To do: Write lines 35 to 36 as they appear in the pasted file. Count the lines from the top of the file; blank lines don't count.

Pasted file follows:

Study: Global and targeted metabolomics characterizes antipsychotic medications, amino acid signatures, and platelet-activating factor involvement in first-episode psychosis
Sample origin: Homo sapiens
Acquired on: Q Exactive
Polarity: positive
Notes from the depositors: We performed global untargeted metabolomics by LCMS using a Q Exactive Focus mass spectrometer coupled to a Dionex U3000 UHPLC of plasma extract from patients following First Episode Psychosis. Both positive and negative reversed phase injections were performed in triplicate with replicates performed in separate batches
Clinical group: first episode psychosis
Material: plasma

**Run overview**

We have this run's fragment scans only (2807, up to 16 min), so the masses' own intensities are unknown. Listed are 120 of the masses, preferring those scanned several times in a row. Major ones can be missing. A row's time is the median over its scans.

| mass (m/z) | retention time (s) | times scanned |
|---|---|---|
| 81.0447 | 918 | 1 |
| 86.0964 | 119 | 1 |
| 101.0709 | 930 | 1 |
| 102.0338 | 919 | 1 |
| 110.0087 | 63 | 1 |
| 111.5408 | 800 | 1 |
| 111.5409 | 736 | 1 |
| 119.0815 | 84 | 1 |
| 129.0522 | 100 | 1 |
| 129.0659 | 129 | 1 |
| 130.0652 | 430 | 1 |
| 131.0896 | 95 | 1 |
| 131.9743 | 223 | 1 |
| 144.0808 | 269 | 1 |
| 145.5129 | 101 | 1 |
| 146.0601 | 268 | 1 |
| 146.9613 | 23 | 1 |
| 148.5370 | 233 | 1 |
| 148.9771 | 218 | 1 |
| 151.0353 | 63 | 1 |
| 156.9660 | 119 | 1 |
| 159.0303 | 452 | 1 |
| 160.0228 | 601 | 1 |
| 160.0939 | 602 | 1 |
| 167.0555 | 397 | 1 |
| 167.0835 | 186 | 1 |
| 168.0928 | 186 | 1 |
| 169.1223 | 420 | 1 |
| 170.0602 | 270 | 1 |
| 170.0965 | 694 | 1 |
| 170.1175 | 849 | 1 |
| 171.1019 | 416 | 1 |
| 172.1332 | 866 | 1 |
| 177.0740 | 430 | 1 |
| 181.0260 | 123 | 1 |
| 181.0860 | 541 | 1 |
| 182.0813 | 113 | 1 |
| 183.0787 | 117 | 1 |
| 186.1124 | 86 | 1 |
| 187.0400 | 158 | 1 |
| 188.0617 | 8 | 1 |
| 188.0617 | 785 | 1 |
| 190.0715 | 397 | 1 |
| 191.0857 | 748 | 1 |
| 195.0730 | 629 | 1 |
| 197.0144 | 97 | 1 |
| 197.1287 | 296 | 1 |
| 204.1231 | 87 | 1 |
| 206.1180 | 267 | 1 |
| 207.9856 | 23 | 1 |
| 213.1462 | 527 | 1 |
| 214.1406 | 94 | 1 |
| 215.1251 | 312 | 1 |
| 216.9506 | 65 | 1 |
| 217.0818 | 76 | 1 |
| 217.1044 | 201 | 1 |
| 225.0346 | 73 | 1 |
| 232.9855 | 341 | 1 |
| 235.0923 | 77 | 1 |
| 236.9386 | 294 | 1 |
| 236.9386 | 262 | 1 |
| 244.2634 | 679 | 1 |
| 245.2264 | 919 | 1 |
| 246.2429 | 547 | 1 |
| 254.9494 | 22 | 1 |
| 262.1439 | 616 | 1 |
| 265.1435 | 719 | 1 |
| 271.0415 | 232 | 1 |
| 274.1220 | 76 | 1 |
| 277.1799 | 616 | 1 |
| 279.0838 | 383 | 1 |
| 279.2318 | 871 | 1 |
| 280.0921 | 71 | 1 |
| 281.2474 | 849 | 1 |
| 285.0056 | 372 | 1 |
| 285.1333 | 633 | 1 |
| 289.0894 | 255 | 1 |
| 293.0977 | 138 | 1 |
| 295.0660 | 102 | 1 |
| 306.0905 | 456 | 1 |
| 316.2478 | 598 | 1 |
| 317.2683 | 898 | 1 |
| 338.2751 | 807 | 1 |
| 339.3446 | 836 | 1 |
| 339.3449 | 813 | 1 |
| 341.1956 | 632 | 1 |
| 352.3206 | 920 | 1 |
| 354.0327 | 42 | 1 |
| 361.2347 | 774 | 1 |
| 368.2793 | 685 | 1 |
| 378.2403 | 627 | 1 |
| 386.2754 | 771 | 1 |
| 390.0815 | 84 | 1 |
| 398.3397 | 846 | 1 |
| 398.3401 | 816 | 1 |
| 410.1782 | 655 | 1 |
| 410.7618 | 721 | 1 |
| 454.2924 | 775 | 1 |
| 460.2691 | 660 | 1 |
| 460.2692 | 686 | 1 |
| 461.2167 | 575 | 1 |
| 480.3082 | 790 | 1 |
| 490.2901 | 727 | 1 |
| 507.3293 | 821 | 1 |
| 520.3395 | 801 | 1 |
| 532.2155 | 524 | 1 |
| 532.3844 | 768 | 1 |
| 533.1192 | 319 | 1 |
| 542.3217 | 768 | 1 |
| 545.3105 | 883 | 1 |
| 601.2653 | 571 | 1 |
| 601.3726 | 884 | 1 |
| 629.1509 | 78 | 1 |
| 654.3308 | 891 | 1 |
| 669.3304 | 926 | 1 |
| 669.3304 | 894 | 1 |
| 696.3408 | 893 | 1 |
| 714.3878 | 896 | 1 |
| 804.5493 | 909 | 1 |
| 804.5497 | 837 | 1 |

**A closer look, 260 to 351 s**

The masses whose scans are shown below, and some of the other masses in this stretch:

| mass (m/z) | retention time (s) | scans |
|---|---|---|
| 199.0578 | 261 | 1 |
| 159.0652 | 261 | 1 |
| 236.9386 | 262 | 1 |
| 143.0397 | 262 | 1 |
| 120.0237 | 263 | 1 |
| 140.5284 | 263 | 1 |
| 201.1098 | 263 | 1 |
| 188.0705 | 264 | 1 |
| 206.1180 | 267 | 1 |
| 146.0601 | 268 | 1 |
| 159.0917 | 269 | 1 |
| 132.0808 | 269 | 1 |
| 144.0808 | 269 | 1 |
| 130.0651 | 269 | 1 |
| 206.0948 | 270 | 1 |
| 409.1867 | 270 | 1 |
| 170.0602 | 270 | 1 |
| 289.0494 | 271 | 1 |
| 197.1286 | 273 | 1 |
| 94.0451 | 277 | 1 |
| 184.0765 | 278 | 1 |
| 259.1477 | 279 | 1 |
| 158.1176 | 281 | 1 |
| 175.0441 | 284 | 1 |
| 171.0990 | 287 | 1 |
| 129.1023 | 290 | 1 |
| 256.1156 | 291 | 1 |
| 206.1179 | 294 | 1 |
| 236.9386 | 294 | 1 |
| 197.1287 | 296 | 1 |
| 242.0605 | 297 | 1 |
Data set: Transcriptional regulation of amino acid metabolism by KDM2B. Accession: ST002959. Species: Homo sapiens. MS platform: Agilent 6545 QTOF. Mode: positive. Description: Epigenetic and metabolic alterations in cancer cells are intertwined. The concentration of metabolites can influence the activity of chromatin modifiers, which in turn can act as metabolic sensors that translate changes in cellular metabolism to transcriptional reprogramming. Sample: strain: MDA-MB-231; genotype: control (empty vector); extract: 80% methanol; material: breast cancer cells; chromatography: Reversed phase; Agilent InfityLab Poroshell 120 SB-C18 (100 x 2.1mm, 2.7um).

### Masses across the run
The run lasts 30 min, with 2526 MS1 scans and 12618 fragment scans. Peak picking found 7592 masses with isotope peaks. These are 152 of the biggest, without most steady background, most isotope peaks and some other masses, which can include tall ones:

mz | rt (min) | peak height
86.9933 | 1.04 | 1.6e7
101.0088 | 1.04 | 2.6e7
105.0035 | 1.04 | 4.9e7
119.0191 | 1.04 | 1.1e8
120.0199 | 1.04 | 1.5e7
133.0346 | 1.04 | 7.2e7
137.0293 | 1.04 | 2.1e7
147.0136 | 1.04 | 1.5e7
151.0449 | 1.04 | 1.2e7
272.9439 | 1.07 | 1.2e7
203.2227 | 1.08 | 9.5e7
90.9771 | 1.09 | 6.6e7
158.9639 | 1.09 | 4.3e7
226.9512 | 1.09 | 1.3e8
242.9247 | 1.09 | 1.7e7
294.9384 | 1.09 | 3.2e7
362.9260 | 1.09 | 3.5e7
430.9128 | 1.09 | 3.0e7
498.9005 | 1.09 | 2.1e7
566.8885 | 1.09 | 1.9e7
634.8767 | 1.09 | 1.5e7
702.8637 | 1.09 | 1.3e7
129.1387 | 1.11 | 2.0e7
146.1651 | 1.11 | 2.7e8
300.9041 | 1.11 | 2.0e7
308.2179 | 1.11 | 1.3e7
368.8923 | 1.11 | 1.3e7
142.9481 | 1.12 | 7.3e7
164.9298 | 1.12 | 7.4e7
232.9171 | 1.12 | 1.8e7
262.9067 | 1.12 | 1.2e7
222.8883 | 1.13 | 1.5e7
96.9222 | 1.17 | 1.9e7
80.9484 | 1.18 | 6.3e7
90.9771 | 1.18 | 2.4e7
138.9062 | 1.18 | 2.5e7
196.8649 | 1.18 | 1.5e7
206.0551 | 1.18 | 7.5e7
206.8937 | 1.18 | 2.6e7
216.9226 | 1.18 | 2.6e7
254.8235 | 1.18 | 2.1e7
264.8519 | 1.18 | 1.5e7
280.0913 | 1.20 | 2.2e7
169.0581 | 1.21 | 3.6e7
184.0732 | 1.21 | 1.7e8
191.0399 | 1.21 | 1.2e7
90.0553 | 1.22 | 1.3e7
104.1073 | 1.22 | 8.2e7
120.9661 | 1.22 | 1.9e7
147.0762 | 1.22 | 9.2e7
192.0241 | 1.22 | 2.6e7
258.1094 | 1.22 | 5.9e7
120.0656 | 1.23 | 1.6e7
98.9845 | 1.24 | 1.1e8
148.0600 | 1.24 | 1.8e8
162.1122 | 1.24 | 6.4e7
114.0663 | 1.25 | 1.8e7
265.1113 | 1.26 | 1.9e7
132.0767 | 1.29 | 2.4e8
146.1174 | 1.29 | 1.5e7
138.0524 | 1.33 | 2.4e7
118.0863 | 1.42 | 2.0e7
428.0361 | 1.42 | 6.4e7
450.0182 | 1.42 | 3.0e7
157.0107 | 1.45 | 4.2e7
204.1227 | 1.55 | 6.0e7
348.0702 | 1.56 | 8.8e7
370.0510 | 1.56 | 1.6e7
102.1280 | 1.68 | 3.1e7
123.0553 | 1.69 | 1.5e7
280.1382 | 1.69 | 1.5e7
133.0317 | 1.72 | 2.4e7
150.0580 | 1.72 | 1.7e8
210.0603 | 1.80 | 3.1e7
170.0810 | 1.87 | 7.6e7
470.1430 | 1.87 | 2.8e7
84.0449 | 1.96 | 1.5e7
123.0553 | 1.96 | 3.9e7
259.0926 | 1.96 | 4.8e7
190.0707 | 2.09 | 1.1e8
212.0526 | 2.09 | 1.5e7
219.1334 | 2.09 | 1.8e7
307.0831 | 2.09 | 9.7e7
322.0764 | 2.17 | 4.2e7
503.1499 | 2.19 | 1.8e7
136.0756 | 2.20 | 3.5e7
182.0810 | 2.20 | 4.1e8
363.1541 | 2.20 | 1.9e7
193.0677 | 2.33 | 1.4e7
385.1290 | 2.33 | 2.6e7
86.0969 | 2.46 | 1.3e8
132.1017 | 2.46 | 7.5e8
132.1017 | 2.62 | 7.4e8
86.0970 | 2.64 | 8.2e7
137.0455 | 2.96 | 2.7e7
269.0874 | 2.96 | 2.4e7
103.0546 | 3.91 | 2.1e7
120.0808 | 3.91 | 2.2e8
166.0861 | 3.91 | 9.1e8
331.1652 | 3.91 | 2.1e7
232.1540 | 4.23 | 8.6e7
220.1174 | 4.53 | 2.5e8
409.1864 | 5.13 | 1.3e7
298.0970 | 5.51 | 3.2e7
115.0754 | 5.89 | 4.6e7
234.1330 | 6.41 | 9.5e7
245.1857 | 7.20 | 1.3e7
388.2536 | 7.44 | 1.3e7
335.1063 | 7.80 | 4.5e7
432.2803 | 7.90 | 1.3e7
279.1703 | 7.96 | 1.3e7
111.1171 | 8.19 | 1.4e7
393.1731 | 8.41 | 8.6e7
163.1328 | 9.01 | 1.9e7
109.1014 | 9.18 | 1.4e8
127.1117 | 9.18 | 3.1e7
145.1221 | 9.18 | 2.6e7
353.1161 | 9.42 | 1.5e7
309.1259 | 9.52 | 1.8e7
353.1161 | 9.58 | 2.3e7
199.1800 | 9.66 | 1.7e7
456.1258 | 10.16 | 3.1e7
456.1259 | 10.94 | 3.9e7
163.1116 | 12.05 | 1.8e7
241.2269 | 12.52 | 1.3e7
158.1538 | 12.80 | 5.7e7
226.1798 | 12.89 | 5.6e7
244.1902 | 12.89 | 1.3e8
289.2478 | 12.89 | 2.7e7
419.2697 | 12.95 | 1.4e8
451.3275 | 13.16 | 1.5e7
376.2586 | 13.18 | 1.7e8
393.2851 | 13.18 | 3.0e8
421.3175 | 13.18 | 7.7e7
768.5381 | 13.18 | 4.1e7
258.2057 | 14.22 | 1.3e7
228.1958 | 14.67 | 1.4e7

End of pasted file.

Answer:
| 160.0939 | 602 | 1 |
| 167.0555 | 397 | 1 |